So I’m a doctor – now what? Post-PhD career choices

The road to a PhD is long and hard, and it’s natural that students’ goals for the future would change over the course of their education. Anecdotal evidence abounds – just ask anyone who’s been through it – and now a study published last week in PLoS ONE shows that students close to graduation are less interested in pursuing faculty careers than are their younger counterparts.

The authors, Henry Sauermann from Georgia Institute of Technology and Michael Roach from University of North Carolina, investigated the attractiveness of different careers to over 4,000 PhD students at different stages in their training in the life sciences, chemistry, and physics at 39 different US tier-one research universities. Across the board, late stage students, defined as those who were looking for jobs or were planning to do so within a year, found faculty jobs less attractive than did early stage students, who had not yet completed their qualifying exam or similar milestones.

There were some interesting distinctions between the responses from chemistry students and the biologists and physicists that caught my attention. My PhD is in chemistry, but I conducted my research in a biology lab, and I felt like the cultures were very different – a distinction that appears to be borne out in the numbers.

From the beginning, the chemistry students in the study were much less interested in faculty positions than were either the biologists or the physicists: only 23% of early stage chemistry students declared a research-focused faculty position to be extremely attractive, as compared to 39% for biologists and 37% for physicists. Furthermore, chemists’ interest in working for either an established firm or a start-up showed huge increases from early to late stage, even though their initial interest in these types of positions was already high relative to their counterparts in biology or physics.

The authors don’t discuss potential reasons for these differences, but my impression is that industry jobs in chemistry are simply more common and more accessible than those in biology. This may not always be the case, but it will be interesting to see how both the academic and industrial cultures evolve as research – and the accompanying funding – goes in new directions.

Citation: Sauermann H, Roach M (2012) Science PhD Career Preferences: Levels, Changes, and Advisor Encouragement. PLoS ONE 7(5): e36307. doi:10.1371/journal.pone.0036307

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6 Responses to So I’m a doctor – now what? Post-PhD career choices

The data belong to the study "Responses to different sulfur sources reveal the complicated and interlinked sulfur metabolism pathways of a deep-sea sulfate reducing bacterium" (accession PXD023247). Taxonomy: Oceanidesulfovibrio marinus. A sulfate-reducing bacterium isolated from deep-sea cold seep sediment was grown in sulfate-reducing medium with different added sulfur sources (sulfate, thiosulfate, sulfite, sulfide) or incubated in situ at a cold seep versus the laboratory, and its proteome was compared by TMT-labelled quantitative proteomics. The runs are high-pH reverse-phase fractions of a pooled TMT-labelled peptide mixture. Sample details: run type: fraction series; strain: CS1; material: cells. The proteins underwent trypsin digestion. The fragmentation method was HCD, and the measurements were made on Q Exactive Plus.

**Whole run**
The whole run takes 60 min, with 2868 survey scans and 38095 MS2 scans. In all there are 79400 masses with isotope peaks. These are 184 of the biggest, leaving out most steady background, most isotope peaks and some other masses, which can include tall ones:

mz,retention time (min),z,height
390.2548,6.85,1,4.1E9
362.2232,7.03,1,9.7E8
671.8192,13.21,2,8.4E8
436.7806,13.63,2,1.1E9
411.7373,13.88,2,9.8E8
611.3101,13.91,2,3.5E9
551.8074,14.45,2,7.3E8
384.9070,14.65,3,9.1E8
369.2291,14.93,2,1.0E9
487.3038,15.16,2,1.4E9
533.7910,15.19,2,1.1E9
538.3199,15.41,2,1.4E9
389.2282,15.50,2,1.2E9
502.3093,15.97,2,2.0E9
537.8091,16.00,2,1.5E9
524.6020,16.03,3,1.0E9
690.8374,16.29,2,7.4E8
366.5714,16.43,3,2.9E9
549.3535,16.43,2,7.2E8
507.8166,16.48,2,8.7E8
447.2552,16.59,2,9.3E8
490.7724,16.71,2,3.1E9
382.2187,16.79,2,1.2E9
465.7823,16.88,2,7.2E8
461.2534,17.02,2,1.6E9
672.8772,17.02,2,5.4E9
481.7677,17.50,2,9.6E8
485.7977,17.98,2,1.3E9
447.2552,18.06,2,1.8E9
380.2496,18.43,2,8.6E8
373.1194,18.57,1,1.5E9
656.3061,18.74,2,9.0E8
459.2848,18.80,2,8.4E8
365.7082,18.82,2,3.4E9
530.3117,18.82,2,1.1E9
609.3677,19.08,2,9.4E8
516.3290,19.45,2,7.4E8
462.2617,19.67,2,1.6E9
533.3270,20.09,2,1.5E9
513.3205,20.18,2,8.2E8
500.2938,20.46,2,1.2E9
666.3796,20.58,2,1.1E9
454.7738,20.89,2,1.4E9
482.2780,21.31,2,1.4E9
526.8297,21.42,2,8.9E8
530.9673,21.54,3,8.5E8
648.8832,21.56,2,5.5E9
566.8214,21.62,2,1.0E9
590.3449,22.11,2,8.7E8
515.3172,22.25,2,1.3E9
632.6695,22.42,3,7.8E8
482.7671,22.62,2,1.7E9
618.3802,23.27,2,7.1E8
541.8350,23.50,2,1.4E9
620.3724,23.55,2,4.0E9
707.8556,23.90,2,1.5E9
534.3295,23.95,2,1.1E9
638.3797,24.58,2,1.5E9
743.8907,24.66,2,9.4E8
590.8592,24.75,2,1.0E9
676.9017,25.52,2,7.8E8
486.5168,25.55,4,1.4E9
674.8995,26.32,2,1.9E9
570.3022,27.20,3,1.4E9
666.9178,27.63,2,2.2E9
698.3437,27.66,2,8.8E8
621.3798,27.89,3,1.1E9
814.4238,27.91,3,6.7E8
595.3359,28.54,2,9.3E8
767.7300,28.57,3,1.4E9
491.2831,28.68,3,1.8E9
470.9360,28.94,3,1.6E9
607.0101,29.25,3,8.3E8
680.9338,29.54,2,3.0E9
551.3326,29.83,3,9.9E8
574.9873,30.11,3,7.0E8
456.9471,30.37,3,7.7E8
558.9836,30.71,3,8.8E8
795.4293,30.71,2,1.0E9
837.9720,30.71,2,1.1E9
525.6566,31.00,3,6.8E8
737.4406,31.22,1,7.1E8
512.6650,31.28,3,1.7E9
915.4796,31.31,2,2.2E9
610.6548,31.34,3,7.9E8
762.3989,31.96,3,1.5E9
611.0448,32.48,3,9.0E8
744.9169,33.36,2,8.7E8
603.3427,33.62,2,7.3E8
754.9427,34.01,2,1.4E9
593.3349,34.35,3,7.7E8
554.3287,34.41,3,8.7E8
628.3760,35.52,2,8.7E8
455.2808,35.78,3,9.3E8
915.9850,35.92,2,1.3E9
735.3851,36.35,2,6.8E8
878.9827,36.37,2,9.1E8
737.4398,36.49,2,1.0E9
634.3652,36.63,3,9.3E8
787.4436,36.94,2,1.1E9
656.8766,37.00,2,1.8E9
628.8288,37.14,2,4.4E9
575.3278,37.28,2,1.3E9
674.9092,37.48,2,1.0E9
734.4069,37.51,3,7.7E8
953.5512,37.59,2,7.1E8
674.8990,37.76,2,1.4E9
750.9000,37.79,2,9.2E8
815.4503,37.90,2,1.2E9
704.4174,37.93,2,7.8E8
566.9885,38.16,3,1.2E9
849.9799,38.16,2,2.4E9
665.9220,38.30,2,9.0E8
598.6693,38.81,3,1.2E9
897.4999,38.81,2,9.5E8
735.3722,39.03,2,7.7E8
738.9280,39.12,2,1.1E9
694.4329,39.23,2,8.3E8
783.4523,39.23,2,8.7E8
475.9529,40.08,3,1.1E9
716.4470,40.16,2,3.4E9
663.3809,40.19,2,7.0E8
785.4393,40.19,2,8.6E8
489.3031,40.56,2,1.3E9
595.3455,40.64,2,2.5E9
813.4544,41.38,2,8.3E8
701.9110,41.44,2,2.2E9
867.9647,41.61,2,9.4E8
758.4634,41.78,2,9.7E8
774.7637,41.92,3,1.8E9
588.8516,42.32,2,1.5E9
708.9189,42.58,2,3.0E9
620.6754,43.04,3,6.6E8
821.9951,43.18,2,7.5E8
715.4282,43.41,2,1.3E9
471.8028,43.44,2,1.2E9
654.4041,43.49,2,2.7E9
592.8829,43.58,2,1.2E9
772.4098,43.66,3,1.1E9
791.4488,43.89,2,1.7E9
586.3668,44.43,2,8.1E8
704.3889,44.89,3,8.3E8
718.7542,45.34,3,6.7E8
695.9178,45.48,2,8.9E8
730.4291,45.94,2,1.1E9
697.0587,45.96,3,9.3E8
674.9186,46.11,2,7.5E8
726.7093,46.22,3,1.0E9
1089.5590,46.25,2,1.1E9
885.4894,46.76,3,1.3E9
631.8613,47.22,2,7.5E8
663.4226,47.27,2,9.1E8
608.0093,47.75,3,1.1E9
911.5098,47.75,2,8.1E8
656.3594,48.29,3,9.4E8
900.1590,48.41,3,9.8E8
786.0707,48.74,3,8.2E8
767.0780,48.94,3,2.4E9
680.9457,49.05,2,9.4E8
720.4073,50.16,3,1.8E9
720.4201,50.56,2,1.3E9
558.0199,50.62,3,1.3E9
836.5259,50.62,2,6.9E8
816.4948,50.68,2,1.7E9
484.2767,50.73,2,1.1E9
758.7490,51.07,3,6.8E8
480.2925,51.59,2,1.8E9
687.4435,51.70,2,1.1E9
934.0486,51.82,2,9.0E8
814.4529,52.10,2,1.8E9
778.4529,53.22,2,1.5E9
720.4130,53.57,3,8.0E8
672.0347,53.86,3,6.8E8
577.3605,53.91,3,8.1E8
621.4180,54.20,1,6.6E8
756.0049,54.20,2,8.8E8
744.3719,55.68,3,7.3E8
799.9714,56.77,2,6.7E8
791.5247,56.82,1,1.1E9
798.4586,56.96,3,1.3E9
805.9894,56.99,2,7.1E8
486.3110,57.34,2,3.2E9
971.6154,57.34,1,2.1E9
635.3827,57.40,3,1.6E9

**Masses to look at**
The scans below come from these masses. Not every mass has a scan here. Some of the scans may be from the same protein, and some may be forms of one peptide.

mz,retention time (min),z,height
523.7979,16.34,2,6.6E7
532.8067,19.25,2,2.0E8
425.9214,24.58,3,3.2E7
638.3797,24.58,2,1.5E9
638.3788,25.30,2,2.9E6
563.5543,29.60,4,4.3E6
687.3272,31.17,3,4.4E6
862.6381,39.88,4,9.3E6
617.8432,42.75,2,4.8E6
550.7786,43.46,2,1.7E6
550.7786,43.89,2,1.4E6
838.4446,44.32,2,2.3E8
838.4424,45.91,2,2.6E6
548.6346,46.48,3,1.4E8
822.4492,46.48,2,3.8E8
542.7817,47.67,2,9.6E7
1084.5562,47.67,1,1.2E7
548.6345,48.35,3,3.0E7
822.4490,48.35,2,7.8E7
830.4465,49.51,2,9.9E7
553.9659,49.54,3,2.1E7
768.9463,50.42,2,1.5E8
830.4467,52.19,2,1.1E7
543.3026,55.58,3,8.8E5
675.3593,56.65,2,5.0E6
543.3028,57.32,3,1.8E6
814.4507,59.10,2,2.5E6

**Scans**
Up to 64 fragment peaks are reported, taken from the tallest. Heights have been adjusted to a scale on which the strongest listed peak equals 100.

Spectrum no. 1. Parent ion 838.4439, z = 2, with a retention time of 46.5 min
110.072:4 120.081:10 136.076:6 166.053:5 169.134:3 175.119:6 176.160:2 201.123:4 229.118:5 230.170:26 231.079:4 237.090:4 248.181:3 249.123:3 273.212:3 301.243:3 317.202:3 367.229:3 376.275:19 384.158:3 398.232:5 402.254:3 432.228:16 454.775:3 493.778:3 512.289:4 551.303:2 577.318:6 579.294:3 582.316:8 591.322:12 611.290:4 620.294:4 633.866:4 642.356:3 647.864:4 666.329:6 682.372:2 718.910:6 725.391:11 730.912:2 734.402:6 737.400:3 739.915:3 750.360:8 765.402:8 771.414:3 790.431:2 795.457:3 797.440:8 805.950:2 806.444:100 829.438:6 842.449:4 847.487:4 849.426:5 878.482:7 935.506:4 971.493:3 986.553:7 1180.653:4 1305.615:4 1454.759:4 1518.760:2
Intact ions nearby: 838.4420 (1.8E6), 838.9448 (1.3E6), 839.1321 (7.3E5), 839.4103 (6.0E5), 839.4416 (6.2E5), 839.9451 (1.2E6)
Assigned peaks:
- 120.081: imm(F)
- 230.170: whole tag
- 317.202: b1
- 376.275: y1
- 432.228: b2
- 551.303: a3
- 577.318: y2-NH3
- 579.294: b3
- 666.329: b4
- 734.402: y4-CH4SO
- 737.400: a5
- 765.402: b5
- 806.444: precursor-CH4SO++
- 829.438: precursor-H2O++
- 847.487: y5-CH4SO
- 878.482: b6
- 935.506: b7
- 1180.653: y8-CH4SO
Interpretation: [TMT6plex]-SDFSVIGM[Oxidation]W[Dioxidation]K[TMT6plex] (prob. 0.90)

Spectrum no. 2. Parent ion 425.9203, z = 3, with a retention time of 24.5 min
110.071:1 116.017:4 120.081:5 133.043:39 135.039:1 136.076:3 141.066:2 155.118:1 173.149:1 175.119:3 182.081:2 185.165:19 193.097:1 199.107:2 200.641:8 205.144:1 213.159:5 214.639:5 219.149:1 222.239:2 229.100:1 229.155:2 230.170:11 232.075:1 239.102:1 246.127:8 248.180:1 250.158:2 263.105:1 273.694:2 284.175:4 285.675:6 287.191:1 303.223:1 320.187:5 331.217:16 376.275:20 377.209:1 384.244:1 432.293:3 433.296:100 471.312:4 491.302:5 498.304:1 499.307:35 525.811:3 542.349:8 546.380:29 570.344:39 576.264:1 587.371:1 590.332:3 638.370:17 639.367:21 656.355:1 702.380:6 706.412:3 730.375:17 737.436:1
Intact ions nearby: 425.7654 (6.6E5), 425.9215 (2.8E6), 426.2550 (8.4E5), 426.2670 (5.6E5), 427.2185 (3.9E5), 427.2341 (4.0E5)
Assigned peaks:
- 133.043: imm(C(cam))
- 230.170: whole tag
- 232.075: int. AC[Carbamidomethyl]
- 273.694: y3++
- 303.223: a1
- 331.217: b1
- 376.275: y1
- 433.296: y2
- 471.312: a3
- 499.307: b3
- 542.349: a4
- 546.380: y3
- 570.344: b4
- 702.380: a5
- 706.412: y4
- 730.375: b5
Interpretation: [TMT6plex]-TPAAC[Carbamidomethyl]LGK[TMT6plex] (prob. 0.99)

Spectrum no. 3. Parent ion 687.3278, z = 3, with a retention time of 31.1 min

1. Tabitha says:

    It would be interesting if one of these studies also looked at what early- and late-stage Ph.D. students are looking for in a career. Do students change career aspirations because their values change or because their perceptions of various career paths change?

  2. Rachel Bernstein says:

    Great question Tabitha. Of course I expect it’s probably a bit of both, but I’d be inclined to guess that it’s more the latter (changing perception of the careers available). I’d be interested in the differences between disciplines for this too.

  3. Calden Wloka says:

    I am curious what a similar survey would show for computer science. Much like chemistry, I imagine that there would be a fairly high draw for non-academic positions, but at the same time it seems like many well-paying computer science jobs are still available with just an undergraduate degree (more so, I believe, than in chemistry, though I could be wrong about this), and thus those who go into graduate studies may be more interested in the path of academic research. Without any actual empirical data on this, though, I am just rambling…

  4. Rachel Bernstein says:

    I agree that in my experience, most computer scientists pursuing PhDs were pretty committed to the academic research route, exactly for the reason you describe, but this is also totally anecdotal! I would guess that the interest in an academic career would still decrease somewhat for them, but it would be interesting to know the starting interest level relative to that in other fields.

  5. David Jenkins says:

    Speaking from the perspective of a graduate from a PhD program in the UK (biological sciences from University of Warwick) I would say that my experience is consistent with those data. After working with postdocs who were much better scientists than me and were looking for a faculty position, and couldn’t get one, I became quite disillusioned with the process. As far as I could tell, competition for research grants and lectureship positions was so fierce that it would be more rewarding to choose an alternative career route now than be forced out further down the path.

    After graduating (about 5 years ago) I moved out of bench science completely and now work as a medical writer. The money’s better, there’s a better chance of progression, and I’m roughly allied with the pharmaceutical industry so I still keep track of current science.

  6. This is interesting stuff. Here in Denmark the PhD may be devalued simply because “too many” are educated compared to the academic science jobs and funding available. Bottom line is that many simply cannot get a Univ position and have to seek jobs in related/other areas/disciplines such as e.g. (pharmacy) industri, highschools etc. The idea behind seem to be a political goal towards having the Danish work team moving from some-educated to all-educated in order to improve the future Danish competitiveness in a modern world where the importance of knowledge, industrial research and development seem to increase on a daily basis. All in all this seem reasonable but of cause frustrating and demotivating for PhD students and newly graduated Doctors.